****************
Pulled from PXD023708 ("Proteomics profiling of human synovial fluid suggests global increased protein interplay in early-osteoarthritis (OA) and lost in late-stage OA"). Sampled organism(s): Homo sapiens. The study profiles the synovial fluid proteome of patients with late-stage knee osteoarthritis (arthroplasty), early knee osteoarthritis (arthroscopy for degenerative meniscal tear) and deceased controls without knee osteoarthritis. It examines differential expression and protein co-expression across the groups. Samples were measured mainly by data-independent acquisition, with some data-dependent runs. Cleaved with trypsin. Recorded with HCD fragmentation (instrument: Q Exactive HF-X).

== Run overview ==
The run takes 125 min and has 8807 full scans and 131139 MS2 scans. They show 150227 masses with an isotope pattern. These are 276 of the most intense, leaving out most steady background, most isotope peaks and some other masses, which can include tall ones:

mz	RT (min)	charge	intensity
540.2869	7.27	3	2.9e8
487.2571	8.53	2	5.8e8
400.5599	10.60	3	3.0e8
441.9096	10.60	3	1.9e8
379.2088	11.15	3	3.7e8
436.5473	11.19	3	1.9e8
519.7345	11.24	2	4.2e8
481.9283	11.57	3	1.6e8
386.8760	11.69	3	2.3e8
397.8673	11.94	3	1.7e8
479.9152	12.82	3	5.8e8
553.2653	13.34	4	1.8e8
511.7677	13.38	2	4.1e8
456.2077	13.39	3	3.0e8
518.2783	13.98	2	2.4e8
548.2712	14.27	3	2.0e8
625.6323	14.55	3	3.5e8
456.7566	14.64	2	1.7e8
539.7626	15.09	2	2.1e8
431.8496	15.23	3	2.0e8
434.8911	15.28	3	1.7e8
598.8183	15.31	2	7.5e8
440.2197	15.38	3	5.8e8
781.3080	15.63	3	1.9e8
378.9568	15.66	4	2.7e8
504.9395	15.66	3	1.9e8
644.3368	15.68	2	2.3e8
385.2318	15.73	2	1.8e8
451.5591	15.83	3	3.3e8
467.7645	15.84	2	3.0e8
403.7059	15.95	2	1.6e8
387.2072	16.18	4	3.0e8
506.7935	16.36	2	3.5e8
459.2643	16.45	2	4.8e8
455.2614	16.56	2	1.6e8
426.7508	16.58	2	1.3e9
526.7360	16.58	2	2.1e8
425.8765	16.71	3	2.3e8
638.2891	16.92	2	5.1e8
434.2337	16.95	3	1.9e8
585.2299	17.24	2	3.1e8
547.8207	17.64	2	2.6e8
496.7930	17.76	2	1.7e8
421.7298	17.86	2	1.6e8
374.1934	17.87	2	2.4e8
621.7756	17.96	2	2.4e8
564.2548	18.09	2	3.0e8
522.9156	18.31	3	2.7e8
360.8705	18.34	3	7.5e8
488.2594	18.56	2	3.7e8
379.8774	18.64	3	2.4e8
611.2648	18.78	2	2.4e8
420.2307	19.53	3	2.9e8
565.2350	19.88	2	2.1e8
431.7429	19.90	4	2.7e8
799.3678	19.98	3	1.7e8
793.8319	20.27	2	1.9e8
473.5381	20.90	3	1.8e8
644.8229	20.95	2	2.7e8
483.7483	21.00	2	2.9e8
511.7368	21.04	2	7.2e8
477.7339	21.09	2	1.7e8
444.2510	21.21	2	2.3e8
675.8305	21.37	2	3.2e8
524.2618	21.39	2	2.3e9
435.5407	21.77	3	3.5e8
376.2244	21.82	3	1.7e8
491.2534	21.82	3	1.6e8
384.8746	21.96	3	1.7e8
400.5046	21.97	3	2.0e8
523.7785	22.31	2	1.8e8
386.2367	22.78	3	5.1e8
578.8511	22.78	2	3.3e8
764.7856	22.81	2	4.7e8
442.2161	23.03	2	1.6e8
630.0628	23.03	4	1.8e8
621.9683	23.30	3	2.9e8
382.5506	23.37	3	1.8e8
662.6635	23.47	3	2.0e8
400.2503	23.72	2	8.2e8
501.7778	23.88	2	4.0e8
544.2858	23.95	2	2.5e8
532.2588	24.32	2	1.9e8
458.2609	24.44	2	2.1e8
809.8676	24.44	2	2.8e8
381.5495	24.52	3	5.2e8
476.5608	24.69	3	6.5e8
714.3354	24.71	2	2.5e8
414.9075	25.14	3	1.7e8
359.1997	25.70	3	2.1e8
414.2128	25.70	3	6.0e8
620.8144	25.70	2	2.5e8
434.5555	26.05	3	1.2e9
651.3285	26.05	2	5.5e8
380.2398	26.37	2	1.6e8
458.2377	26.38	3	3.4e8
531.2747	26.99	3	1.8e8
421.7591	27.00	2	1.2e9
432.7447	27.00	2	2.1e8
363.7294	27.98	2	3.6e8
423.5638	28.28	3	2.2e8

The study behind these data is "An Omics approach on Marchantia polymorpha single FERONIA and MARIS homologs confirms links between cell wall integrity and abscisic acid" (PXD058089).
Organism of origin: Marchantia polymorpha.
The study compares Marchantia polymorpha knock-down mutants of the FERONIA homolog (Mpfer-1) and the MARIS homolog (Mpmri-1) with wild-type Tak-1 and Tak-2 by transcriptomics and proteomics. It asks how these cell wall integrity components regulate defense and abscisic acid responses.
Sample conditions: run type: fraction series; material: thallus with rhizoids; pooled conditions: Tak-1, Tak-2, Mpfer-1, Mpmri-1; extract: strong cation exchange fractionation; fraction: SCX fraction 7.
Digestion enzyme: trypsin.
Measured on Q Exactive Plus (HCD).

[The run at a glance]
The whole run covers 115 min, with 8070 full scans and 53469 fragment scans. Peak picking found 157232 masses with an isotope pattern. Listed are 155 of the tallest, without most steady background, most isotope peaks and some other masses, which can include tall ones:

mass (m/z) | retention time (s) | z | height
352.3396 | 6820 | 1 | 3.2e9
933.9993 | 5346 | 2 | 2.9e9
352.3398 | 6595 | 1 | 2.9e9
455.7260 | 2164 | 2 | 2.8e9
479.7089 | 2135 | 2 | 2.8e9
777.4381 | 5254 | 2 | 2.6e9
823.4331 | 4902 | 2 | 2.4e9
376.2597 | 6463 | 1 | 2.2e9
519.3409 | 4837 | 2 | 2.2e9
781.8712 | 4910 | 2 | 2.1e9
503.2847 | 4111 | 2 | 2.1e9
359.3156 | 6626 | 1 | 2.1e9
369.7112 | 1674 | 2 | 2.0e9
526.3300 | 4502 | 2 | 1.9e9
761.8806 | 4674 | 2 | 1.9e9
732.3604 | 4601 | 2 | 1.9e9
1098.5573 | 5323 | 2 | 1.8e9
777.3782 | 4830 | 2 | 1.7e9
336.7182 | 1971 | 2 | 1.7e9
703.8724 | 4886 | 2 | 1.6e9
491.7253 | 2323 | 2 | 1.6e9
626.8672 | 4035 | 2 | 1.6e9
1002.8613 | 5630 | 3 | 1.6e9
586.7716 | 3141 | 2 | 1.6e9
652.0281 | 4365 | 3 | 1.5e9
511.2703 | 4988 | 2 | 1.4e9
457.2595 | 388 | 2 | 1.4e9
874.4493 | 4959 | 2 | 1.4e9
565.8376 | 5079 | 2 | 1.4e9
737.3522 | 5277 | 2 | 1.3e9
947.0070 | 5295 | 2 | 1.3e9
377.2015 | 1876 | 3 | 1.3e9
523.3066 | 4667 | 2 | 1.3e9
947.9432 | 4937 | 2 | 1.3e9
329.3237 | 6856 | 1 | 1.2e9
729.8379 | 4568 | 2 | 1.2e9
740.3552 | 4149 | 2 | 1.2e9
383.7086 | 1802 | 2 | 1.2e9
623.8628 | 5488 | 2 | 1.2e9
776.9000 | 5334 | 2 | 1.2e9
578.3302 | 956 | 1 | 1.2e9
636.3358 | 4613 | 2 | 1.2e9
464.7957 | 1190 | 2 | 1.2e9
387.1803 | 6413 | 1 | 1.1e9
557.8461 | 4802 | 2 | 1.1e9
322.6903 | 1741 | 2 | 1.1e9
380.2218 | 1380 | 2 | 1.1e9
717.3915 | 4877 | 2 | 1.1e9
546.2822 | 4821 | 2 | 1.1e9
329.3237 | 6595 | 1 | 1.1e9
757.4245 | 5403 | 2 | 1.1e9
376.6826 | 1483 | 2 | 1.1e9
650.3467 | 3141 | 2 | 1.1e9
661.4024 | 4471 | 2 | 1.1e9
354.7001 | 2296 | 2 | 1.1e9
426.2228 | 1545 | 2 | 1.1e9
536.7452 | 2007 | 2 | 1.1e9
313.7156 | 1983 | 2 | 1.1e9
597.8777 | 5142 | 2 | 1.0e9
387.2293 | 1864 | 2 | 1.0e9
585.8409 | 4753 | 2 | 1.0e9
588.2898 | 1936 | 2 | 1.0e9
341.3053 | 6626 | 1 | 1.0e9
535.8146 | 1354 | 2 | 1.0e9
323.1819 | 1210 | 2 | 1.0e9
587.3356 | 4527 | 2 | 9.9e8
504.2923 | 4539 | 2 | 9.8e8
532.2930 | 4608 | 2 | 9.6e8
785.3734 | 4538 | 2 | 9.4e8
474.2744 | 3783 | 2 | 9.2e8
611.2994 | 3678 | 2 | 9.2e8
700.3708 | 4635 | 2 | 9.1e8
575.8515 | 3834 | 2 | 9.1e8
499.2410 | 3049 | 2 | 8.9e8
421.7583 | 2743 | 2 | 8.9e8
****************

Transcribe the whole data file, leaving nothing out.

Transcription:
Pulled from PXD023708 ("Proteomics profiling of human synovial fluid suggests global increased protein interplay in early-osteoarthritis (OA) and lost in late-stage OA"). Sampled organism(s): Homo sapiens. The study profiles the synovial fluid proteome of patients with late-stage knee osteoarthritis (arthroplasty), early knee osteoarthritis (arthroscopy for degenerative meniscal tear) and deceased controls without knee osteoarthritis. It examines differential expression and protein co-expression across the groups. Samples were measured mainly by data-independent acquisition, with some data-dependent runs. Cleaved with trypsin. Recorded with HCD fragmentation (instrument: Q Exactive HF-X).

== Run overview ==
The run takes 125 min and has 8807 full scans and 131139 MS2 scans. They show 150227 masses with an isotope pattern. These are 276 of the most intense, leaving out most steady background, most isotope peaks and some other masses, which can include tall ones:

mz	RT (min)	charge	intensity
540.2869	7.27	3	2.9e8
487.2571	8.53	2	5.8e8
400.5599	10.60	3	3.0e8
441.9096	10.60	3	1.9e8
379.2088	11.15	3	3.7e8
436.5473	11.19	3	1.9e8
519.7345	11.24	2	4.2e8
481.9283	11.57	3	1.6e8
386.8760	11.69	3	2.3e8
397.8673	11.94	3	1.7e8
479.9152	12.82	3	5.8e8
553.2653	13.34	4	1.8e8
511.7677	13.38	2	4.1e8
456.2077	13.39	3	3.0e8
518.2783	13.98	2	2.4e8
548.2712	14.27	3	2.0e8
625.6323	14.55	3	3.5e8
456.7566	14.64	2	1.7e8
539.7626	15.09	2	2.1e8
431.8496	15.23	3	2.0e8
434.8911	15.28	3	1.7e8
598.8183	15.31	2	7.5e8
440.2197	15.38	3	5.8e8
781.3080	15.63	3	1.9e8
378.9568	15.66	4	2.7e8
504.9395	15.66	3	1.9e8
644.3368	15.68	2	2.3e8
385.2318	15.73	2	1.8e8
451.5591	15.83	3	3.3e8
467.7645	15.84	2	3.0e8
403.7059	15.95	2	1.6e8
387.2072	16.18	4	3.0e8
506.7935	16.36	2	3.5e8
459.2643	16.45	2	4.8e8
455.2614	16.56	2	1.6e8
426.7508	16.58	2	1.3e9
526.7360	16.58	2	2.1e8
425.8765	16.71	3	2.3e8
638.2891	16.92	2	5.1e8
434.2337	16.95	3	1.9e8
585.2299	17.24	2	3.1e8
547.8207	17.64	2	2.6e8
496.7930	17.76	2	1.7e8
421.7298	17.86	2	1.6e8
374.1934	17.87	2	2.4e8
621.7756	17.96	2	2.4e8
564.2548	18.09	2	3.0e8
522.9156	18.31	3	2.7e8
360.8705	18.34	3	7.5e8
488.2594	18.56	2	3.7e8
379.8774	18.64	3	2.4e8
611.2648	18.78	2	2.4e8
420.2307	19.53	3	2.9e8
565.2350	19.88	2	2.1e8
431.7429	19.90	4	2.7e8
799.3678	19.98	3	1.7e8
793.8319	20.27	2	1.9e8
473.5381	20.90	3	1.8e8
644.8229	20.95	2	2.7e8
483.7483	21.00	2	2.9e8
511.7368	21.04	2	7.2e8
477.7339	21.09	2	1.7e8
444.2510	21.21	2	2.3e8
675.8305	21.37	2	3.2e8
524.2618	21.39	2	2.3e9
435.5407	21.77	3	3.5e8
376.2244	21.82	3	1.7e8
491.2534	21.82	3	1.6e8
384.8746	21.96	3	1.7e8
400.5046	21.97	3	2.0e8
523.7785	22.31	2	1.8e8
386.2367	22.78	3	5.1e8
578.8511	22.78	2	3.3e8
764.7856	22.81	2	4.7e8
442.2161	23.03	2	1.6e8
630.0628	23.03	4	1.8e8
621.9683	23.30	3	2.9e8
382.5506	23.37	3	1.8e8
662.6635	23.47	3	2.0e8
400.2503	23.72	2	8.2e8
501.7778	23.88	2	4.0e8
544.2858	23.95	2	2.5e8
532.2588	24.32	2	1.9e8
458.2609	24.44	2	2.1e8
809.8676	24.44	2	2.8e8
381.5495	24.52	3	5.2e8
476.5608	24.69	3	6.5e8
714.3354	24.71	2	2.5e8
414.9075	25.14	3	1.7e8
359.1997	25.70	3	2.1e8
414.2128	25.70	3	6.0e8
620.8144	25.70	2	2.5e8
434.5555	26.05	3	1.2e9
651.3285	26.05	2	5.5e8
380.2398	26.37	2	1.6e8
458.2377	26.38	3	3.4e8
531.2747	26.99	3	1.8e8
421.7591	27.00	2	1.2e9
432.7447	27.00	2	2.1e8
363.7294	27.98	2	3.6e8
423.5638	28.28	3	2.2e8

The study behind these data is "An Omics approach on Marchantia polymorpha single FERONIA and MARIS homologs confirms links between cell wall integrity and abscisic acid" (PXD058089).
Organism of origin: Marchantia polymorpha.
The study compares Marchantia polymorpha knock-down mutants of the FERONIA homolog (Mpfer-1) and the MARIS homolog (Mpmri-1) with wild-type Tak-1 and Tak-2 by transcriptomics and proteomics. It asks how these cell wall integrity components regulate defense and abscisic acid responses.
Sample conditions: run type: fraction series; material: thallus with rhizoids; pooled conditions: Tak-1, Tak-2, Mpfer-1, Mpmri-1; extract: strong cation exchange fractionation; fraction: SCX fraction 7.
Digestion enzyme: trypsin.
Measured on Q Exactive Plus (HCD).

[The run at a glance]
The whole run covers 115 min, with 8070 full scans and 53469 fragment scans. Peak picking found 157232 masses with an isotope pattern. Listed are 155 of the tallest, without most steady background, most isotope peaks and some other masses, which can include tall ones:

mass (m/z) | retention time (s) | z | height
352.3396 | 6820 | 1 | 3.2e9
933.9993 | 5346 | 2 | 2.9e9
352.3398 | 6595 | 1 | 2.9e9
455.7260 | 2164 | 2 | 2.8e9
479.7089 | 2135 | 2 | 2.8e9
777.4381 | 5254 | 2 | 2.6e9
823.4331 | 4902 | 2 | 2.4e9
376.2597 | 6463 | 1 | 2.2e9
519.3409 | 4837 | 2 | 2.2e9
781.8712 | 4910 | 2 | 2.1e9
503.2847 | 4111 | 2 | 2.1e9
359.3156 | 6626 | 1 | 2.1e9
369.7112 | 1674 | 2 | 2.0e9
526.3300 | 4502 | 2 | 1.9e9
761.8806 | 4674 | 2 | 1.9e9
732.3604 | 4601 | 2 | 1.9e9
1098.5573 | 5323 | 2 | 1.8e9
777.3782 | 4830 | 2 | 1.7e9
336.7182 | 1971 | 2 | 1.7e9
703.8724 | 4886 | 2 | 1.6e9
491.7253 | 2323 | 2 | 1.6e9
626.8672 | 4035 | 2 | 1.6e9
1002.8613 | 5630 | 3 | 1.6e9
586.7716 | 3141 | 2 | 1.6e9
652.0281 | 4365 | 3 | 1.5e9
511.2703 | 4988 | 2 | 1.4e9
457.2595 | 388 | 2 | 1.4e9
874.4493 | 4959 | 2 | 1.4e9
565.8376 | 5079 | 2 | 1.4e9
737.3522 | 5277 | 2 | 1.3e9
947.0070 | 5295 | 2 | 1.3e9
377.2015 | 1876 | 3 | 1.3e9
523.3066 | 4667 | 2 | 1.3e9
947.9432 | 4937 | 2 | 1.3e9
329.3237 | 6856 | 1 | 1.2e9
729.8379 | 4568 | 2 | 1.2e9
740.3552 | 4149 | 2 | 1.2e9
383.7086 | 1802 | 2 | 1.2e9
623.8628 | 5488 | 2 | 1.2e9
776.9000 | 5334 | 2 | 1.2e9
578.3302 | 956 | 1 | 1.2e9
636.3358 | 4613 | 2 | 1.2e9
464.7957 | 1190 | 2 | 1.2e9
387.1803 | 6413 | 1 | 1.1e9
557.8461 | 4802 | 2 | 1.1e9
322.6903 | 1741 | 2 | 1.1e9
380.2218 | 1380 | 2 | 1.1e9
717.3915 | 4877 | 2 | 1.1e9
546.2822 | 4821 | 2 | 1.1e9
329.3237 | 6595 | 1 | 1.1e9
757.4245 | 5403 | 2 | 1.1e9
376.6826 | 1483 | 2 | 1.1e9
650.3467 | 3141 | 2 | 1.1e9
661.4024 | 4471 | 2 | 1.1e9
354.7001 | 2296 | 2 | 1.1e9
426.2228 | 1545 | 2 | 1.1e9
536.7452 | 2007 | 2 | 1.1e9
313.7156 | 1983 | 2 | 1.1e9
597.8777 | 5142 | 2 | 1.0e9
387.2293 | 1864 | 2 | 1.0e9
585.8409 | 4753 | 2 | 1.0e9
588.2898 | 1936 | 2 | 1.0e9
341.3053 | 6626 | 1 | 1.0e9
535.8146 | 1354 | 2 | 1.0e9
323.1819 | 1210 | 2 | 1.0e9
587.3356 | 4527 | 2 | 9.9e8
504.2923 | 4539 | 2 | 9.8e8
532.2930 | 4608 | 2 | 9.6e8
785.3734 | 4538 | 2 | 9.4e8
474.2744 | 3783 | 2 | 9.2e8
611.2994 | 3678 | 2 | 9.2e8
700.3708 | 4635 | 2 | 9.1e8
575.8515 | 3834 | 2 | 9.1e8
499.2410 | 3049 | 2 | 8.9e8
421.7583 | 2743 | 2 | 8.9e8